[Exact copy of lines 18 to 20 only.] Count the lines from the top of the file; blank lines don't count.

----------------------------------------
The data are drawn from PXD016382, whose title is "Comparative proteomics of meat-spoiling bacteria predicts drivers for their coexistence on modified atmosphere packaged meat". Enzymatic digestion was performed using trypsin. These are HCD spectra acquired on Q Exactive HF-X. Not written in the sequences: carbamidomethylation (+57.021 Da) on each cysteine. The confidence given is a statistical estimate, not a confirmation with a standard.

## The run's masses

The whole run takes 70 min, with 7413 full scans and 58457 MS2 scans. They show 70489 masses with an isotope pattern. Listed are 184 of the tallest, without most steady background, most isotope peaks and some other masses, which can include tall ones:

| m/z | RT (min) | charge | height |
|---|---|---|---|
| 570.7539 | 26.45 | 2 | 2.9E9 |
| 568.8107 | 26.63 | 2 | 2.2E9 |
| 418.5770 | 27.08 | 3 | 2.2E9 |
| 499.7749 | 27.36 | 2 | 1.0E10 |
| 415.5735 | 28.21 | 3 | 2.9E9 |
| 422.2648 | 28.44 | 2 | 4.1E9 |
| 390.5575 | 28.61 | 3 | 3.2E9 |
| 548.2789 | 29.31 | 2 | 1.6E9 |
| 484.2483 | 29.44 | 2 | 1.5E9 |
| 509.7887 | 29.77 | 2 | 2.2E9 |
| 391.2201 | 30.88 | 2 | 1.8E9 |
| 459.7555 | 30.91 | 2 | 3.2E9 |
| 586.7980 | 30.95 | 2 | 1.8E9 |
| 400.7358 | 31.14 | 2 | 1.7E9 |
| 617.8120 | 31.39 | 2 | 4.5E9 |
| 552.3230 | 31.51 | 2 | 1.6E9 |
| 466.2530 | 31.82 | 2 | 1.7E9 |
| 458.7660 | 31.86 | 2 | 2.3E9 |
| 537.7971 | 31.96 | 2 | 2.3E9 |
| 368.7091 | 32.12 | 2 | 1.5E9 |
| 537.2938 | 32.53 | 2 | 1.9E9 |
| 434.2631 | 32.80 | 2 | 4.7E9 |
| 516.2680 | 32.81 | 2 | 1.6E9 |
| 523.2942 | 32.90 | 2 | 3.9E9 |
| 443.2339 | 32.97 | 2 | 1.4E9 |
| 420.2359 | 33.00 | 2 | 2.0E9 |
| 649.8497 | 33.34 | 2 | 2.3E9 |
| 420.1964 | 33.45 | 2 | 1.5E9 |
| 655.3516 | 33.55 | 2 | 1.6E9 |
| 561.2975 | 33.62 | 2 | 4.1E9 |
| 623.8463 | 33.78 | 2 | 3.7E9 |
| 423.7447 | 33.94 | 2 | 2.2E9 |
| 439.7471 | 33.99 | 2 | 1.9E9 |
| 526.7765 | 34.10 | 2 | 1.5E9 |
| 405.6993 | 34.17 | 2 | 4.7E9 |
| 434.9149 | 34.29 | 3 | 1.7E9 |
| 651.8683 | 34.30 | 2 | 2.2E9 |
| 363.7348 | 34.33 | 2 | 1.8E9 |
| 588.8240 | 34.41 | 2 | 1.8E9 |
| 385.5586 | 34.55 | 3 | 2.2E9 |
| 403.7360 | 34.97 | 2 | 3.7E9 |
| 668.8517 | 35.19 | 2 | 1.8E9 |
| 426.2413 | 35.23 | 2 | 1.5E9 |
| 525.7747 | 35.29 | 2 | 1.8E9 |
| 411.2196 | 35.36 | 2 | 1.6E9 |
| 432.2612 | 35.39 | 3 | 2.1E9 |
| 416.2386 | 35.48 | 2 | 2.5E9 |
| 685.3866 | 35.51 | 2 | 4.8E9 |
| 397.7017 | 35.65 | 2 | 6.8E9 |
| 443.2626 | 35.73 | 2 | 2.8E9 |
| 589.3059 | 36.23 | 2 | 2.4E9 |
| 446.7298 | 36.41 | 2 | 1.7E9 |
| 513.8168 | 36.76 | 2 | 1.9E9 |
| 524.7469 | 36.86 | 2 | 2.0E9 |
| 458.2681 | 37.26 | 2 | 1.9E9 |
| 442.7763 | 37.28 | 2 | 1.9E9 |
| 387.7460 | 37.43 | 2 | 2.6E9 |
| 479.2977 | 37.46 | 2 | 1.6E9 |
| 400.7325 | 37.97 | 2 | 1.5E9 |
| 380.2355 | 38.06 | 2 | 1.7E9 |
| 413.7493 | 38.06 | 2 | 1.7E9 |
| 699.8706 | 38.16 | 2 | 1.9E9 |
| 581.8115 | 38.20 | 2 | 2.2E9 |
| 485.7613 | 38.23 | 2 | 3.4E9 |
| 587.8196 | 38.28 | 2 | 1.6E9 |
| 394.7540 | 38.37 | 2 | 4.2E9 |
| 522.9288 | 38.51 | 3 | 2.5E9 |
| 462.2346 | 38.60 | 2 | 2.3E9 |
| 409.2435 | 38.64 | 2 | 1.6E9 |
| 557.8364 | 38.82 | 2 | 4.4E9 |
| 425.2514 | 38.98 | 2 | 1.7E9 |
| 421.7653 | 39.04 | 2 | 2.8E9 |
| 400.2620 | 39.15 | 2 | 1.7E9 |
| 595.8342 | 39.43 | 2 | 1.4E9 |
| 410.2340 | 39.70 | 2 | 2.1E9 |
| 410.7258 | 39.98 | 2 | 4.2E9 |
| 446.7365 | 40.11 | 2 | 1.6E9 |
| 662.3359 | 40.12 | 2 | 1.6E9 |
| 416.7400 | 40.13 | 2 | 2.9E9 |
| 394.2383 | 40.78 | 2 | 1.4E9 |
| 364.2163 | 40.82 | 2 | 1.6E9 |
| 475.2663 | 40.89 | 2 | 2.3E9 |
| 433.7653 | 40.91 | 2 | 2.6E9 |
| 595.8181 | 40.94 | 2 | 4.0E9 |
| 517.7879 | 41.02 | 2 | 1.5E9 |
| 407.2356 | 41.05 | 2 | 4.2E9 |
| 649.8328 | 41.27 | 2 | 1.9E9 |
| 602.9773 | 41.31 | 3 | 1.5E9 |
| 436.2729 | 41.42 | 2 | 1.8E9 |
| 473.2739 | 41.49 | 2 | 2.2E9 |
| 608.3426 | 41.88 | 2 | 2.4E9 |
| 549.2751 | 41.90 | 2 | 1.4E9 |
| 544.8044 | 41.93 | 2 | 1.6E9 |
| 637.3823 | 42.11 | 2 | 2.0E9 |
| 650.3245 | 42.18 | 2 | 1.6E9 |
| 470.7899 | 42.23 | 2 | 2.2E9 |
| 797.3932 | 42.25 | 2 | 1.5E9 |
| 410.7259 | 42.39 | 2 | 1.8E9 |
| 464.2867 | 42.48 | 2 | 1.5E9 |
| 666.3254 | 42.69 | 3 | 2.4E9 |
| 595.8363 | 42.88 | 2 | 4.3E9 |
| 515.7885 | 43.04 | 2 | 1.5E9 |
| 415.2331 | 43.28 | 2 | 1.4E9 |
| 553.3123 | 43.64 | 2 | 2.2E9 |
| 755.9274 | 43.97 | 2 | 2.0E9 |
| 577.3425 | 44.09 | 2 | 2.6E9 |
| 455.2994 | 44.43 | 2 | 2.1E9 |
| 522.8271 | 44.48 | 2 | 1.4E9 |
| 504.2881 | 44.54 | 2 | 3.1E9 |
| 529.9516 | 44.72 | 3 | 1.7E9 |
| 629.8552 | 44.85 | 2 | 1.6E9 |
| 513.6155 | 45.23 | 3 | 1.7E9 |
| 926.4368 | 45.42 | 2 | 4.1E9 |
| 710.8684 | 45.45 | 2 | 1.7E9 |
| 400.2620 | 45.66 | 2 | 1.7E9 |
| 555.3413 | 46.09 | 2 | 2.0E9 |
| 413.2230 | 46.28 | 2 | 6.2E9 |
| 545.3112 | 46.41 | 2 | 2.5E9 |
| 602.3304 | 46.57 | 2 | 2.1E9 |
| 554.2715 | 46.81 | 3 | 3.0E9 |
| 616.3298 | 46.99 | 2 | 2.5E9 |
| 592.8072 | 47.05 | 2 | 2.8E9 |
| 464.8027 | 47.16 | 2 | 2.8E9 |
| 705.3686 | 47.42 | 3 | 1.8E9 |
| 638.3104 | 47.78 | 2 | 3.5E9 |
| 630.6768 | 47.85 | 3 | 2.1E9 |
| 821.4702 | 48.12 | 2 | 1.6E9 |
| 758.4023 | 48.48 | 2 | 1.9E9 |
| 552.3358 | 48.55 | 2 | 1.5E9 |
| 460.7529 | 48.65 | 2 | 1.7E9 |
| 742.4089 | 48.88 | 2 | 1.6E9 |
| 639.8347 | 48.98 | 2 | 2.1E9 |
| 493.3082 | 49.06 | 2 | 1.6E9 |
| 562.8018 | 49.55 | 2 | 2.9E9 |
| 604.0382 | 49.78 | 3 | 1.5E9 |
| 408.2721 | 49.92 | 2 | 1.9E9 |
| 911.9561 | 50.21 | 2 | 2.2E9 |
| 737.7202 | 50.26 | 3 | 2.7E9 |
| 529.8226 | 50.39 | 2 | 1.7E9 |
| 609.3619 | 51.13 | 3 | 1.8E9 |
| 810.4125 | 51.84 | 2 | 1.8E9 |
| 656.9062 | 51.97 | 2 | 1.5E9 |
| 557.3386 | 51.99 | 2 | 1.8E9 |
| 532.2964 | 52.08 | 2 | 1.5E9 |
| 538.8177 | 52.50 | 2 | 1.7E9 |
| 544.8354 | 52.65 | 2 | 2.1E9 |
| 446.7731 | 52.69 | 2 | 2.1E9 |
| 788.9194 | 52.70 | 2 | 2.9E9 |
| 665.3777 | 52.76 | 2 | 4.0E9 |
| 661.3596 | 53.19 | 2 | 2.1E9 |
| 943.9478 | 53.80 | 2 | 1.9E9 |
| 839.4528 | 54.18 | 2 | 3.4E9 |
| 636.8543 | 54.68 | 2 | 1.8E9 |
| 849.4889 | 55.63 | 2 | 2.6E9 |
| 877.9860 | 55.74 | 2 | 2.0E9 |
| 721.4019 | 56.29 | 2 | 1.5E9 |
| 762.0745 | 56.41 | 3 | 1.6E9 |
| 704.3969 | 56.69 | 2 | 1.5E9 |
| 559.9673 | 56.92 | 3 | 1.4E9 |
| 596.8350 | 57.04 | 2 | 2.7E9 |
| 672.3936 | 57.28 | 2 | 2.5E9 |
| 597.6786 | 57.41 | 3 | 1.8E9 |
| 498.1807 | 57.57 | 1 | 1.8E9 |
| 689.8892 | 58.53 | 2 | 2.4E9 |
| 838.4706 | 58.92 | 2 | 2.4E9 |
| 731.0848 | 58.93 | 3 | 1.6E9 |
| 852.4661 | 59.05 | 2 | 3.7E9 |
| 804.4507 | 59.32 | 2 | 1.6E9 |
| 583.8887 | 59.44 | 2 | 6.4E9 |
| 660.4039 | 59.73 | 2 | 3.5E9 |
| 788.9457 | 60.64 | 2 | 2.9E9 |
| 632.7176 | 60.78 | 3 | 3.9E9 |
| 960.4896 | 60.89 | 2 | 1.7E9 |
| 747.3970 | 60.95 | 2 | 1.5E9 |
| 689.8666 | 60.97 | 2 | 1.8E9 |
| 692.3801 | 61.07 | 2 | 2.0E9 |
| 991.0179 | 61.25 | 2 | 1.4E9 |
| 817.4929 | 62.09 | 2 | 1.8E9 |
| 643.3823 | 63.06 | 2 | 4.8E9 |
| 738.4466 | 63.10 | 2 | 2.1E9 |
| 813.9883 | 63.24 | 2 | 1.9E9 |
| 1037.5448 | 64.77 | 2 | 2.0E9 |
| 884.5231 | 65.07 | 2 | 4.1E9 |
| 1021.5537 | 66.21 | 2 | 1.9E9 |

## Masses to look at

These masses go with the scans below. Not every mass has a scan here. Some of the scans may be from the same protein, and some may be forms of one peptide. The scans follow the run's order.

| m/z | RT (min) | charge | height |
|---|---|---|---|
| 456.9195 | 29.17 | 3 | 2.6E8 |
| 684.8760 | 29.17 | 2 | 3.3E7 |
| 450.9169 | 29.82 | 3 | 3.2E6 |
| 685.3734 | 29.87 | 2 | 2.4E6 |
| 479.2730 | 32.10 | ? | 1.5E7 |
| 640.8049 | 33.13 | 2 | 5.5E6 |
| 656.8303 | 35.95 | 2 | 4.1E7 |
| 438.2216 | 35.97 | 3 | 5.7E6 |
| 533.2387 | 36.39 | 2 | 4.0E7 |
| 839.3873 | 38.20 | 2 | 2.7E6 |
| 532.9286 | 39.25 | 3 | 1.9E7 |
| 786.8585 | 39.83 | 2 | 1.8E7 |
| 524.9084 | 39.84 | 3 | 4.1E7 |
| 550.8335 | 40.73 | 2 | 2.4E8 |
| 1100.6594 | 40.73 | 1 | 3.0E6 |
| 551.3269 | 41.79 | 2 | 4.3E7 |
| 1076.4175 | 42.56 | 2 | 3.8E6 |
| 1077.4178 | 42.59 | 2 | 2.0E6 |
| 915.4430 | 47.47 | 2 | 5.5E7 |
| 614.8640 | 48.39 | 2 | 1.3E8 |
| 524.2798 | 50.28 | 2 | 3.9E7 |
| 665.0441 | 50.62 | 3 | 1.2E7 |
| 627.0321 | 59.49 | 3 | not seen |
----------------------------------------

| 586.7980 | 30.95 | 2 | 1.8E9 |
| 400.7358 | 31.14 | 2 | 1.7E9 |
| 617.8120 | 31.39 | 2 | 4.5E9 |